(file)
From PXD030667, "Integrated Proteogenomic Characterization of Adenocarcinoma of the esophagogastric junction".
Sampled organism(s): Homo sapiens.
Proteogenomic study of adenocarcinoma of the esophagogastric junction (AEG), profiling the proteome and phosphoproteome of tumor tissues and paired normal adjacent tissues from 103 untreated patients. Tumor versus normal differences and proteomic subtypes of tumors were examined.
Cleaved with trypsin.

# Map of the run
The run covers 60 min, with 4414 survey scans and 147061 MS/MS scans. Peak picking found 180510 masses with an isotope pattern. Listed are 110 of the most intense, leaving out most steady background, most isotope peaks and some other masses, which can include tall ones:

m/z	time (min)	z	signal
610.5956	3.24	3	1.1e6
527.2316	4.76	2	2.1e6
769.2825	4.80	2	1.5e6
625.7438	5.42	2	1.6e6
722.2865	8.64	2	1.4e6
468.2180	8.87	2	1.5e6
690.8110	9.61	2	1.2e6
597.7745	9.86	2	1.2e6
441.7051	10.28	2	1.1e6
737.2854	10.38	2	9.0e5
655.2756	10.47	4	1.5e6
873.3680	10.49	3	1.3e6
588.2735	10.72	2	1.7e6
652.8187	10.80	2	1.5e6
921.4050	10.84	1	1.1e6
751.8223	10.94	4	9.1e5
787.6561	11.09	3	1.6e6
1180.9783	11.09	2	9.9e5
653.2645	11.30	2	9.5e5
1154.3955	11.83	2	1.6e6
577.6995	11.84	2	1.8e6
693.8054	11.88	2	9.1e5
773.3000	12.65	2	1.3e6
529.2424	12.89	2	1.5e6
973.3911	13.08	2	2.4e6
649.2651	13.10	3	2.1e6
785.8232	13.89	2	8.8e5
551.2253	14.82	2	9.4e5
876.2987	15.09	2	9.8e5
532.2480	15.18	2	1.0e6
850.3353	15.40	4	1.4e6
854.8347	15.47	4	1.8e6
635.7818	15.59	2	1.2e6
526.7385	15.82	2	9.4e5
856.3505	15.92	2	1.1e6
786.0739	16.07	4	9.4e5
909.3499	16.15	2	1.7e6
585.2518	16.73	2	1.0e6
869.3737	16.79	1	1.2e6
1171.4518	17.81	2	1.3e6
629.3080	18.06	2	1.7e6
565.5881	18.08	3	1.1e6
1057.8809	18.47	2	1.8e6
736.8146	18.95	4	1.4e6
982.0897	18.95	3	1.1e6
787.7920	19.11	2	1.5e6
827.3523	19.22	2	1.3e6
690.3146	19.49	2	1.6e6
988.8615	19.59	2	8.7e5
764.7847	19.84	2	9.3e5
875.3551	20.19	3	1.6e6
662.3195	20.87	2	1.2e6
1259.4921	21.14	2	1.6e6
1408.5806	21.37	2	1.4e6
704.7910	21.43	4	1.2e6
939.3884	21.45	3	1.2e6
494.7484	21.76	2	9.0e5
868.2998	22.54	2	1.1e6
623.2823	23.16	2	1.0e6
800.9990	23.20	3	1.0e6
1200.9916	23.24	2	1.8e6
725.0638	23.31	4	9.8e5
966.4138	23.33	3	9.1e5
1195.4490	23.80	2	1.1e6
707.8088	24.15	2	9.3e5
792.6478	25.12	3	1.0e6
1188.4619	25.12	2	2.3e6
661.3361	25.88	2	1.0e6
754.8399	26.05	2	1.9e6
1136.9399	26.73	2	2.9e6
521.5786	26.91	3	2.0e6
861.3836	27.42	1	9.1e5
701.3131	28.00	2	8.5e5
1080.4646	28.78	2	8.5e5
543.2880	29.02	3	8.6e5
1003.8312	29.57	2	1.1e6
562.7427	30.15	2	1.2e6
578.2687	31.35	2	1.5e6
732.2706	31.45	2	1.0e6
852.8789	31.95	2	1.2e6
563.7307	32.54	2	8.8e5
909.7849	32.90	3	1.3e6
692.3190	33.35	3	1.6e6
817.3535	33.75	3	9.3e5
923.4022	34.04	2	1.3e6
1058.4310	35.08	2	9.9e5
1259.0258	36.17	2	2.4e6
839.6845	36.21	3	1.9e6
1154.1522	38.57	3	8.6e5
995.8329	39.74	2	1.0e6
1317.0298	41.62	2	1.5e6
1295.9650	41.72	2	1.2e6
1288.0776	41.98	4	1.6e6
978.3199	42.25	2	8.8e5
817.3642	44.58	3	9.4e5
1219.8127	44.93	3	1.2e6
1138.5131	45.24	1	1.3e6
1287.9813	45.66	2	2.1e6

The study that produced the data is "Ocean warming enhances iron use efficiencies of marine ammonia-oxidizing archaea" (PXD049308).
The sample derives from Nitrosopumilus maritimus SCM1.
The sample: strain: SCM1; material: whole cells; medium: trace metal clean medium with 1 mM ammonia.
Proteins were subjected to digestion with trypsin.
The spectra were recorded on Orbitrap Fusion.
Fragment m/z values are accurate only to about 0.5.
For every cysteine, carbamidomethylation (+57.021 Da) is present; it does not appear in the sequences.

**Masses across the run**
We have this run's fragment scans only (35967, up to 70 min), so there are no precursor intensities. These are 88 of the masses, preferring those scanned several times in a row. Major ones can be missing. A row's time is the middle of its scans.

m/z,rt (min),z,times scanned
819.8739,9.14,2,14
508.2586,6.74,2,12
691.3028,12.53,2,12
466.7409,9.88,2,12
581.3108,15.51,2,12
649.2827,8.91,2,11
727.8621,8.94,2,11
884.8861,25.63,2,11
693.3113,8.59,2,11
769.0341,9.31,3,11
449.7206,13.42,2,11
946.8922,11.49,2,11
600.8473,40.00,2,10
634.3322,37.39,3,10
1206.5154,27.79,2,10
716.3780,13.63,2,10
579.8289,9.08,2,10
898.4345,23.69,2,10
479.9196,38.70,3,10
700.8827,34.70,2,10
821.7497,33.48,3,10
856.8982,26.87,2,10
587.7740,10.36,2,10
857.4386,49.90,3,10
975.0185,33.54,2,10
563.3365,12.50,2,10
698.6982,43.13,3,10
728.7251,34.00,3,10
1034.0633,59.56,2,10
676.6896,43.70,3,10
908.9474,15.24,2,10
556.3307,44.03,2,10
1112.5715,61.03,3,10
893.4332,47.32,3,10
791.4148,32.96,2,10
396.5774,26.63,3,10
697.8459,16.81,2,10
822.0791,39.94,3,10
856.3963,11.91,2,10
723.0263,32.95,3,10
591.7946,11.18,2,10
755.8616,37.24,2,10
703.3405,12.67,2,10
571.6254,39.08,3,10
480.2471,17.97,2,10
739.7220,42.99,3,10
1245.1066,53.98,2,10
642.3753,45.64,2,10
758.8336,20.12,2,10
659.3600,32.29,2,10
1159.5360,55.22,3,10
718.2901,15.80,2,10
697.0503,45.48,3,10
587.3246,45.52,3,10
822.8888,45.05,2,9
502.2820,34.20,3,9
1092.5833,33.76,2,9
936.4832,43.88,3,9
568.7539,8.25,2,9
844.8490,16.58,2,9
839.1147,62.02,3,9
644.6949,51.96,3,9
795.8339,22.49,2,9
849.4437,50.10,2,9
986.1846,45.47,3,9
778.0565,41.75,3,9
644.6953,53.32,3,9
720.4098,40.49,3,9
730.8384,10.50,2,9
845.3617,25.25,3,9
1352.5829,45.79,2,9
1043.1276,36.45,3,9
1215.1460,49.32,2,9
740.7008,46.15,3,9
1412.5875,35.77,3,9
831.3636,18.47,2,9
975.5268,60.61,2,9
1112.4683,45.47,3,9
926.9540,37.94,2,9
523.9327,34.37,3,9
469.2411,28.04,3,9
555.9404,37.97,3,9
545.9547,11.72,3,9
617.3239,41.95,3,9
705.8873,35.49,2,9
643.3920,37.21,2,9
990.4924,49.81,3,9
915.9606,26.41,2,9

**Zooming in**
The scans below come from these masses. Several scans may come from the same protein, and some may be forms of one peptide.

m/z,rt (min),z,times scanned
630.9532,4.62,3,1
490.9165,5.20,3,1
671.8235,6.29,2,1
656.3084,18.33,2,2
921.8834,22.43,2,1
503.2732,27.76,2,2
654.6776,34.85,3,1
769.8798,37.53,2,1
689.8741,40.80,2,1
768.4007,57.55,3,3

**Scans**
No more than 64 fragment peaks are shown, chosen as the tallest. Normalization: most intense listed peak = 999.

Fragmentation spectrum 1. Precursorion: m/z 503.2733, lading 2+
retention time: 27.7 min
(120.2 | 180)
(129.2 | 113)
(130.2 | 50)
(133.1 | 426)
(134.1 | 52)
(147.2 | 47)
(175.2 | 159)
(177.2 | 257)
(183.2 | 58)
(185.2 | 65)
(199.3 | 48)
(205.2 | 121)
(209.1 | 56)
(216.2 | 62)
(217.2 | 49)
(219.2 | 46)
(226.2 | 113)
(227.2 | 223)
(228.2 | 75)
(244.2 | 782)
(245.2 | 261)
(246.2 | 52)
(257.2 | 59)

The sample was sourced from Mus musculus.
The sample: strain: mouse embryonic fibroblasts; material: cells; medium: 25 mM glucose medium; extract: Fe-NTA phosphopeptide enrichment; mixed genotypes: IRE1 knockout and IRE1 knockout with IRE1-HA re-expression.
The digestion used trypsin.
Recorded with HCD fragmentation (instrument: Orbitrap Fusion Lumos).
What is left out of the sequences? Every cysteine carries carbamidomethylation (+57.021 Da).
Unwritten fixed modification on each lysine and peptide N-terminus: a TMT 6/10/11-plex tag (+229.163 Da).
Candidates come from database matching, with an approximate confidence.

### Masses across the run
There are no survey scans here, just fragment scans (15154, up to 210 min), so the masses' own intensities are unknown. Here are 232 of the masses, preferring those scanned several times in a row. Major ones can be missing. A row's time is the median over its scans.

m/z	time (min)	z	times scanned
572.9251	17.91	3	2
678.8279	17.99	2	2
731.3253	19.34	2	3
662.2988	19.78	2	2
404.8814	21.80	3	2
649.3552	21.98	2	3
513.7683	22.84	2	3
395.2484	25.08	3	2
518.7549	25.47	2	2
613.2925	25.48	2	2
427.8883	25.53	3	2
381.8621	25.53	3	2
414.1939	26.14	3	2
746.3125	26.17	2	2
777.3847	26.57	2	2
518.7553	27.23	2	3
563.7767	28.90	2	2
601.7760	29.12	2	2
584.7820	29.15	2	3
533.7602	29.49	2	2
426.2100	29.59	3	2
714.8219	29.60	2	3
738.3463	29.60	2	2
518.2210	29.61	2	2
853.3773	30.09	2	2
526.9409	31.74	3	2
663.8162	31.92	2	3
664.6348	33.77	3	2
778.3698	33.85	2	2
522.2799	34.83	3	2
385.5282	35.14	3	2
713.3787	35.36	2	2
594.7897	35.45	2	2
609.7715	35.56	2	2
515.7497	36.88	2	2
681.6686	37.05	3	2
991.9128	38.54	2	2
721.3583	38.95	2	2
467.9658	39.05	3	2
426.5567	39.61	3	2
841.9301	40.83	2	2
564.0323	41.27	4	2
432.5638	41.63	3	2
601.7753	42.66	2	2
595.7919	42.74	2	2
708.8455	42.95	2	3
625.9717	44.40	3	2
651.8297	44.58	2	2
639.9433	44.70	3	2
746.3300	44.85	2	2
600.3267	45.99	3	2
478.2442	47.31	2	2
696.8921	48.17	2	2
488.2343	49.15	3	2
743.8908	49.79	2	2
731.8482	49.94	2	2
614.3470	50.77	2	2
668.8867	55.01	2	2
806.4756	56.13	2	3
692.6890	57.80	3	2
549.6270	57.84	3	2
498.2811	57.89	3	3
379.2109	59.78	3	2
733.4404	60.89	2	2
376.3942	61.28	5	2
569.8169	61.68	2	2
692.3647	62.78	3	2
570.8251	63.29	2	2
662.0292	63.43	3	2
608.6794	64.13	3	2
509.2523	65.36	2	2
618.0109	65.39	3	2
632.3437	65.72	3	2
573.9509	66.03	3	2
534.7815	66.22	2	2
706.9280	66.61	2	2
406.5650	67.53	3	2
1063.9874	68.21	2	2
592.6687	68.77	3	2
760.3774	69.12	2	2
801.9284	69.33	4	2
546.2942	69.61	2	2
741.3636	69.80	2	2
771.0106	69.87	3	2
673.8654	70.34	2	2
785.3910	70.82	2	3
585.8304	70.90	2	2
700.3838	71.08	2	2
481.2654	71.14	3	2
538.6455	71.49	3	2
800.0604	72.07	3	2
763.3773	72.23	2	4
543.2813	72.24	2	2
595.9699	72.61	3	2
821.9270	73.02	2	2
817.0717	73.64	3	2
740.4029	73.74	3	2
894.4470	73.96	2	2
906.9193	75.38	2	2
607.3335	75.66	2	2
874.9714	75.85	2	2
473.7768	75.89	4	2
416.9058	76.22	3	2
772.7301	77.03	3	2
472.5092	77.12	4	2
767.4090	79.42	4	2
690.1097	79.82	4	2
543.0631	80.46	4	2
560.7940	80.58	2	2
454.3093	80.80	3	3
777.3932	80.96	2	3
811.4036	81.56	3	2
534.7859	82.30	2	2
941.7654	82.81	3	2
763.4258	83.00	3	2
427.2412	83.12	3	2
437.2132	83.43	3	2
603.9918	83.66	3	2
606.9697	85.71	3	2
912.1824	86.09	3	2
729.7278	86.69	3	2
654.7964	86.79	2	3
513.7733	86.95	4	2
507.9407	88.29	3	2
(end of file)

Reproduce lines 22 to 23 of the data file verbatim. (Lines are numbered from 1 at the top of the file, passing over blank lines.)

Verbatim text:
921.4050	10.84	1	1.1e6
751.8223	10.94	4	9.1e5